Eventually the children began to focus on getting my attention, and not very subtly either. One of the older students finally got up and drove them out by beating them away with sticks. An hour later, I slipped out the back door to sneak a cigarette. After several minutes, my driver joined me. I started to speak when several loud shouts cracked the silence. We shifted positions to peer around the corner of the building.
Not far from the school, a man and a boy hurried up the lane each carrying a large squirming rodent by the tail. My driver confirmed they were definitely rats, but they were the biggest rats I’d ever seen. I figured the farmers had caught the rats gnawing at the crops and were going to kill them. I asked my driver what they intended to do. Shocked at my stupidity, he snapped his head around and uttered one word – stew.
When class finished, the teacher asked me to introduce myself. We hadn’t discussed this before as I generally only observed on my first few visits. My driver, also an educator, stood first and spoke, buying me time to make something up. I figured I’d start off with my name and then work my way into telling them that I was from Canada, in Benin on an internship to observe classes, like the one they just completed. I thought that would be enough and then we’d go for some water.
My driver finished his speech, nodded to me. Joining him in front of the class, my lips parted to speak when he told the group my name was James, and that I had come all the way from Canada to observe classes as part of my internship in Benin. After an uncomfortable silence, I stuttered, “Yeah, like he told you, my name is James and I’m Canadian.” The students didn’t mind the repetition, when I finished speaking, they gave me a standing ovation.
It was at this instant that my hay fever, which had been dormant for years, kicked in, I began sneezing like a crazed fool. After every sneeze, the students sang a hearty “Doucement”. My nose started to run with clear liquid, I wiped furiously with the first thing I could find, my left hand. The students stared in dismay. It wasn’t that I had chosen to wipe my nose with my hand that disgusted them, it was the choice of hands.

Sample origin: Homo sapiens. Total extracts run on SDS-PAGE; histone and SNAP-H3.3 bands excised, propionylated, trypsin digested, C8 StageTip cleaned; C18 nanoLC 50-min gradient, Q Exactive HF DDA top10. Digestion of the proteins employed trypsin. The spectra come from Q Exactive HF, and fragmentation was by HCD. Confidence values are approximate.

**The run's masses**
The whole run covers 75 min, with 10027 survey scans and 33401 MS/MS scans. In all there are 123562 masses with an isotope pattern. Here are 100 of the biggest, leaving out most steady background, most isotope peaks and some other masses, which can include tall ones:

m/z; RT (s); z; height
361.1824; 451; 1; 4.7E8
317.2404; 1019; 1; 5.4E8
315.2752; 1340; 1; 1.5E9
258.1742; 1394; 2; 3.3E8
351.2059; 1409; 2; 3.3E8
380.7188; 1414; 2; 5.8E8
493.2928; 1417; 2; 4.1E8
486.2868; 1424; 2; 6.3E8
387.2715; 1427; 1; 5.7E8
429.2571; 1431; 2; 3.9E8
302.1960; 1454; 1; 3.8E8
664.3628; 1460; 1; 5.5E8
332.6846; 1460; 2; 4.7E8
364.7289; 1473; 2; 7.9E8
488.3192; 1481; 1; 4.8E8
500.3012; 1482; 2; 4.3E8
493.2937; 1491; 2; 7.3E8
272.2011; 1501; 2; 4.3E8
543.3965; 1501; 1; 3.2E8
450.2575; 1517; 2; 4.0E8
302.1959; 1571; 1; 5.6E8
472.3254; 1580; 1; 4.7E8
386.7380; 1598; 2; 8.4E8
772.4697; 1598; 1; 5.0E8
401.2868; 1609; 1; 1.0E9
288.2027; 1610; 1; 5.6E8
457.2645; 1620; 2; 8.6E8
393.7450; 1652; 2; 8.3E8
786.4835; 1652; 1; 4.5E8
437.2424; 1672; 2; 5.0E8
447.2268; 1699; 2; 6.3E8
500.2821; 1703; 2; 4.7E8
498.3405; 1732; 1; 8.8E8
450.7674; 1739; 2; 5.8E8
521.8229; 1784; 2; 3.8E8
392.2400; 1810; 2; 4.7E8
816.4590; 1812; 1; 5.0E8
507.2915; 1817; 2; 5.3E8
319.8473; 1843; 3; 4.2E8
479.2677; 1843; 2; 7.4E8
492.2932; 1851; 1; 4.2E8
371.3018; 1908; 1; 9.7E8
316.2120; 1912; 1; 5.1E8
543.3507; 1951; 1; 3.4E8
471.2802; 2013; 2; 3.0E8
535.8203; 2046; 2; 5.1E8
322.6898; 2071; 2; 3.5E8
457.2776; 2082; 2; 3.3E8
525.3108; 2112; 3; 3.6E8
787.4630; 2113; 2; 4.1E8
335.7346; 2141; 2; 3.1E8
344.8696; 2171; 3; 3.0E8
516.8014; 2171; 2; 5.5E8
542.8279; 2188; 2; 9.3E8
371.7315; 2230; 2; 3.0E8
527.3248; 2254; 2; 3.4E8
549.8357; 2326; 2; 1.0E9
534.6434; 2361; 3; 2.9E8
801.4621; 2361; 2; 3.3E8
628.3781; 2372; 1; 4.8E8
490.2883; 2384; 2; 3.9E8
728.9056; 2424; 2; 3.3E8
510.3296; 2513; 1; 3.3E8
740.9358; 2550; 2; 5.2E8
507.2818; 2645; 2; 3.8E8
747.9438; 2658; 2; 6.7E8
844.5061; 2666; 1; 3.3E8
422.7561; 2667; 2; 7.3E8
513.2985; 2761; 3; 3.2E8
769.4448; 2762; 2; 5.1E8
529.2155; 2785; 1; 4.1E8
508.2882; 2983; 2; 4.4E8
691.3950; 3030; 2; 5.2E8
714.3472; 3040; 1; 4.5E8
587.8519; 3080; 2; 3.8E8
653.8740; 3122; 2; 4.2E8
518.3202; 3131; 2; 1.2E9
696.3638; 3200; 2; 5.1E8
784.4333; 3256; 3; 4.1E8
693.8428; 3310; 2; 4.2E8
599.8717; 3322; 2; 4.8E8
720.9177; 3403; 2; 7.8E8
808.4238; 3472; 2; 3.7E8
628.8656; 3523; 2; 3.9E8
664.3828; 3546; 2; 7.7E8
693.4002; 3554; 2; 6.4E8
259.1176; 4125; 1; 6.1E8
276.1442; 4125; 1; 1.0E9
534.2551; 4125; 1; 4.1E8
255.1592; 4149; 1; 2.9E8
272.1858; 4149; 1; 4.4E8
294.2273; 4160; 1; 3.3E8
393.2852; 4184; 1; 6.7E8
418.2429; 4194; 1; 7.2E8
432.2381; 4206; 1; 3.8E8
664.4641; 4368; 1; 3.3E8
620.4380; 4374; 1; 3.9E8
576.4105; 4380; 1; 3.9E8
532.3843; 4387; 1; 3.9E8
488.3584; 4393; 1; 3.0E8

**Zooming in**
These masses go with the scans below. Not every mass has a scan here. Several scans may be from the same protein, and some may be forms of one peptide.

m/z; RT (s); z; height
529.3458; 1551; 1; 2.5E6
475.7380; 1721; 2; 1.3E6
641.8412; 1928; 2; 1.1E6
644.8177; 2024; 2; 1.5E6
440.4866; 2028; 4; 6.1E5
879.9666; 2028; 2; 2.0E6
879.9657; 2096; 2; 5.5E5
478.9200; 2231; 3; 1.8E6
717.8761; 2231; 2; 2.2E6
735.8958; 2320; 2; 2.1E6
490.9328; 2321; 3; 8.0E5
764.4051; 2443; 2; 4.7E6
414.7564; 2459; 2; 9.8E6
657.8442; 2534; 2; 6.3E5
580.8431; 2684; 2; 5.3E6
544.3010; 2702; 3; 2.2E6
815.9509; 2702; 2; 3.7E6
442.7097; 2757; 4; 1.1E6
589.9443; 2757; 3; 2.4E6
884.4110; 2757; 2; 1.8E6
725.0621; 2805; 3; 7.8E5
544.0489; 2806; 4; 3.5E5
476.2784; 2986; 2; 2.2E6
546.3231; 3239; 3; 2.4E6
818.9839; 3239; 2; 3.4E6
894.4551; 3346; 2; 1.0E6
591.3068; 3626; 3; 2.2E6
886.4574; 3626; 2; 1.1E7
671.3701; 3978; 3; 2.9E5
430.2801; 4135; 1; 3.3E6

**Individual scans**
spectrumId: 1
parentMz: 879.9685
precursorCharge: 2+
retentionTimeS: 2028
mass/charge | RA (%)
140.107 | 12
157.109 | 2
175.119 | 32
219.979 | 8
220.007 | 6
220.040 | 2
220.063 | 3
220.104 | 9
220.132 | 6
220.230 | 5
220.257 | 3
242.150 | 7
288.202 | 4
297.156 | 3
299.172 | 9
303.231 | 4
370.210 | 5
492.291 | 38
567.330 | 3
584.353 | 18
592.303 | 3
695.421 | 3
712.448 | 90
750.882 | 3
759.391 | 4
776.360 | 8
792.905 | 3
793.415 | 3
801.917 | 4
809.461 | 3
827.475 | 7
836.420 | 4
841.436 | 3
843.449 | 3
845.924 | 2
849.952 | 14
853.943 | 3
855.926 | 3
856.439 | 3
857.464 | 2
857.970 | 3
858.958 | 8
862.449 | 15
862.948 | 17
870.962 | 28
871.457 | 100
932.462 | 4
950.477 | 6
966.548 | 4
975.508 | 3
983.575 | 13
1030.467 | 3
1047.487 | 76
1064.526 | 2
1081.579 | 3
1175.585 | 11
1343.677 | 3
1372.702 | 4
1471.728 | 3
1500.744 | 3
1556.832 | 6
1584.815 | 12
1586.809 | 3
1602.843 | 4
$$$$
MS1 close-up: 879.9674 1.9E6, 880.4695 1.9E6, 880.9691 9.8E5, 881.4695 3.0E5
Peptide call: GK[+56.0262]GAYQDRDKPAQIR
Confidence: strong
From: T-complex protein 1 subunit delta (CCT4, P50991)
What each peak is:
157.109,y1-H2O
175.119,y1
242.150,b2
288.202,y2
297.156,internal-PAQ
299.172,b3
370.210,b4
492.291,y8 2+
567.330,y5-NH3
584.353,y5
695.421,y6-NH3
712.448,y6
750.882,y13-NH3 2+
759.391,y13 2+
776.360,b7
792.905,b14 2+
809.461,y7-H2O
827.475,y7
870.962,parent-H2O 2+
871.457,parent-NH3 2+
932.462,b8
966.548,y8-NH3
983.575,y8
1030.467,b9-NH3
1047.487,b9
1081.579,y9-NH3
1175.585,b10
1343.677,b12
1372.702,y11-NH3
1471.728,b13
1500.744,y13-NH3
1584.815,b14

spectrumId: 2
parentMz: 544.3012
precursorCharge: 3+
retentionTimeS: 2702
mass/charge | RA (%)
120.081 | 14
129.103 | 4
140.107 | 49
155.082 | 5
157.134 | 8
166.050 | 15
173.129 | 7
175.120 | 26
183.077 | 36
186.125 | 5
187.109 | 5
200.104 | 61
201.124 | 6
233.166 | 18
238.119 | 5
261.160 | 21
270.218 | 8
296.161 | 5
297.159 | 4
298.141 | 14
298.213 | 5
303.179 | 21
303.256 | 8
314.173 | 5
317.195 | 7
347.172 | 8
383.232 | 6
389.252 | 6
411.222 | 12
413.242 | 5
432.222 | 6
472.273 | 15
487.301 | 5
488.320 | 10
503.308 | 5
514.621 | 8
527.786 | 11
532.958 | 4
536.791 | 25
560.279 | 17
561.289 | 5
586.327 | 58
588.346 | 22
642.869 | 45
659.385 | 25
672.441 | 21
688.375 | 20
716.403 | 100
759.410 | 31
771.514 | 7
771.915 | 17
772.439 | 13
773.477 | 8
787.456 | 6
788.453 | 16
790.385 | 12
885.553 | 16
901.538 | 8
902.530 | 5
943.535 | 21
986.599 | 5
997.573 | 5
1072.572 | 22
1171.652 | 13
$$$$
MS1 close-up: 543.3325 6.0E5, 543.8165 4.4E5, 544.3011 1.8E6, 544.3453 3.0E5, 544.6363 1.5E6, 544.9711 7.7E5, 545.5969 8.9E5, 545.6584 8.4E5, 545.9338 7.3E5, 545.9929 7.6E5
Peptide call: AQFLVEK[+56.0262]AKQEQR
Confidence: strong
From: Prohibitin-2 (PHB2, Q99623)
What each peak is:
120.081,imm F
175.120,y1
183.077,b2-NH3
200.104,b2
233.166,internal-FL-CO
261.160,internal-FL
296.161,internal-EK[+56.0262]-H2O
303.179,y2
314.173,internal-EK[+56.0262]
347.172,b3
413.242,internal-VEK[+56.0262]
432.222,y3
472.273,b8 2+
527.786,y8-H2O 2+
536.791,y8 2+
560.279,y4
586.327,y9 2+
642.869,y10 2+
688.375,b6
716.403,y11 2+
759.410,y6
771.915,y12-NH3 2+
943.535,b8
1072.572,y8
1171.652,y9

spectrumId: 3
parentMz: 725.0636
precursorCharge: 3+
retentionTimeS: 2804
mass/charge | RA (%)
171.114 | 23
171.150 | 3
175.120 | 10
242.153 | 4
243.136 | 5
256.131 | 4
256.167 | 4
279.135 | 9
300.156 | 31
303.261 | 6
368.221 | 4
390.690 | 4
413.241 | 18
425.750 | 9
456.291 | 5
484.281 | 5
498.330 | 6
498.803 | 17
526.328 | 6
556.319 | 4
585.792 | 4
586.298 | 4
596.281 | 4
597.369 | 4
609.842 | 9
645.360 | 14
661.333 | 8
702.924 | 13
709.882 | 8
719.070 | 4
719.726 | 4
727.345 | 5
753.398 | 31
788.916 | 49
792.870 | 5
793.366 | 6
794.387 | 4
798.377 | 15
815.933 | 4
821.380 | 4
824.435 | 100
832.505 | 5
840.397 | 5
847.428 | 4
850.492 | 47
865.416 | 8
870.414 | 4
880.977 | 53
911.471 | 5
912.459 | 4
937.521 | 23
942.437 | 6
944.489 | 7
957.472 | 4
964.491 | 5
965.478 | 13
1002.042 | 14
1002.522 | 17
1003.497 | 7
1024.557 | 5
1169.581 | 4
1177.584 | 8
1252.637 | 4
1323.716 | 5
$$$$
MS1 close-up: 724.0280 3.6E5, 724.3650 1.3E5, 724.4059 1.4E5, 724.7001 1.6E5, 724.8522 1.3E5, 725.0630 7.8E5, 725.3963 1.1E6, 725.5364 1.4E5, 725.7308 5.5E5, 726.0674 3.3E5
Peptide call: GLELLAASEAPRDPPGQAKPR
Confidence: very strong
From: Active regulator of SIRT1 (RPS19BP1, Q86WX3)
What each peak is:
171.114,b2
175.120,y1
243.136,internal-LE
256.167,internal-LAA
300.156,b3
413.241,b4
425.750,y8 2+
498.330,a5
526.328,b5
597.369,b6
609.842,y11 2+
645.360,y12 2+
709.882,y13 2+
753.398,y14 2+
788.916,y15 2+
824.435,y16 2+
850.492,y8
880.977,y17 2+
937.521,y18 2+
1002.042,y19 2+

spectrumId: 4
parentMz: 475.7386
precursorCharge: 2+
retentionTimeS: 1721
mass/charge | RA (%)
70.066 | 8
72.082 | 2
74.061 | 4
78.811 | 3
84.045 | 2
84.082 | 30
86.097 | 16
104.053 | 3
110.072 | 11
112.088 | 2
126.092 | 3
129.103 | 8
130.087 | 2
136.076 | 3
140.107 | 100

For that brief moment in time, I forgot that toilet paper did not exist in the villages. A simple rule had been established – wipe your ass with your left hand, eat and do everything else with the right hand.
After class, the instructor sent one of his students to retrieve my gift. Embarrassed, I told him it wasn’t necessary, that it was my job to visit their class. I was happy to be there. He insisted. The student returned holding a chicken – a live squawking feathered chicken tied at the feet, dangling upside down off the student’s arm. I smiled wondering what I was going to do with it. My driver thought the chicken was splendid!
“But that’s not all” cried the instructor. Once again he motioned for us to sit as a small boy walked in with a large pot in his hands and a smaller pot balanced on his head. He took a big bowl, filled its lower half with water. My driver dipped his right hand in the bowl, washed it in the water and I did the same. He then took the covers off the pots. Inside, a loaf of mashed yams steamed. The smaller pot revealed a thick red dipping sauce with large chunks of meat.
I instantly flashed back to earlier that afternoon when I spotted the farmer with the rats. My driver winked at me and hinted it was beef, although it was cuts of beef I'd never seen before. After eating the rat stew, we walked around the village to say our good byes, hooked the clucking chicken on the motorcycle handlebars and headed home. Upon our arrival I insisted that he keep the spectacular gift. I prefer my chickens roasting on a barbeque.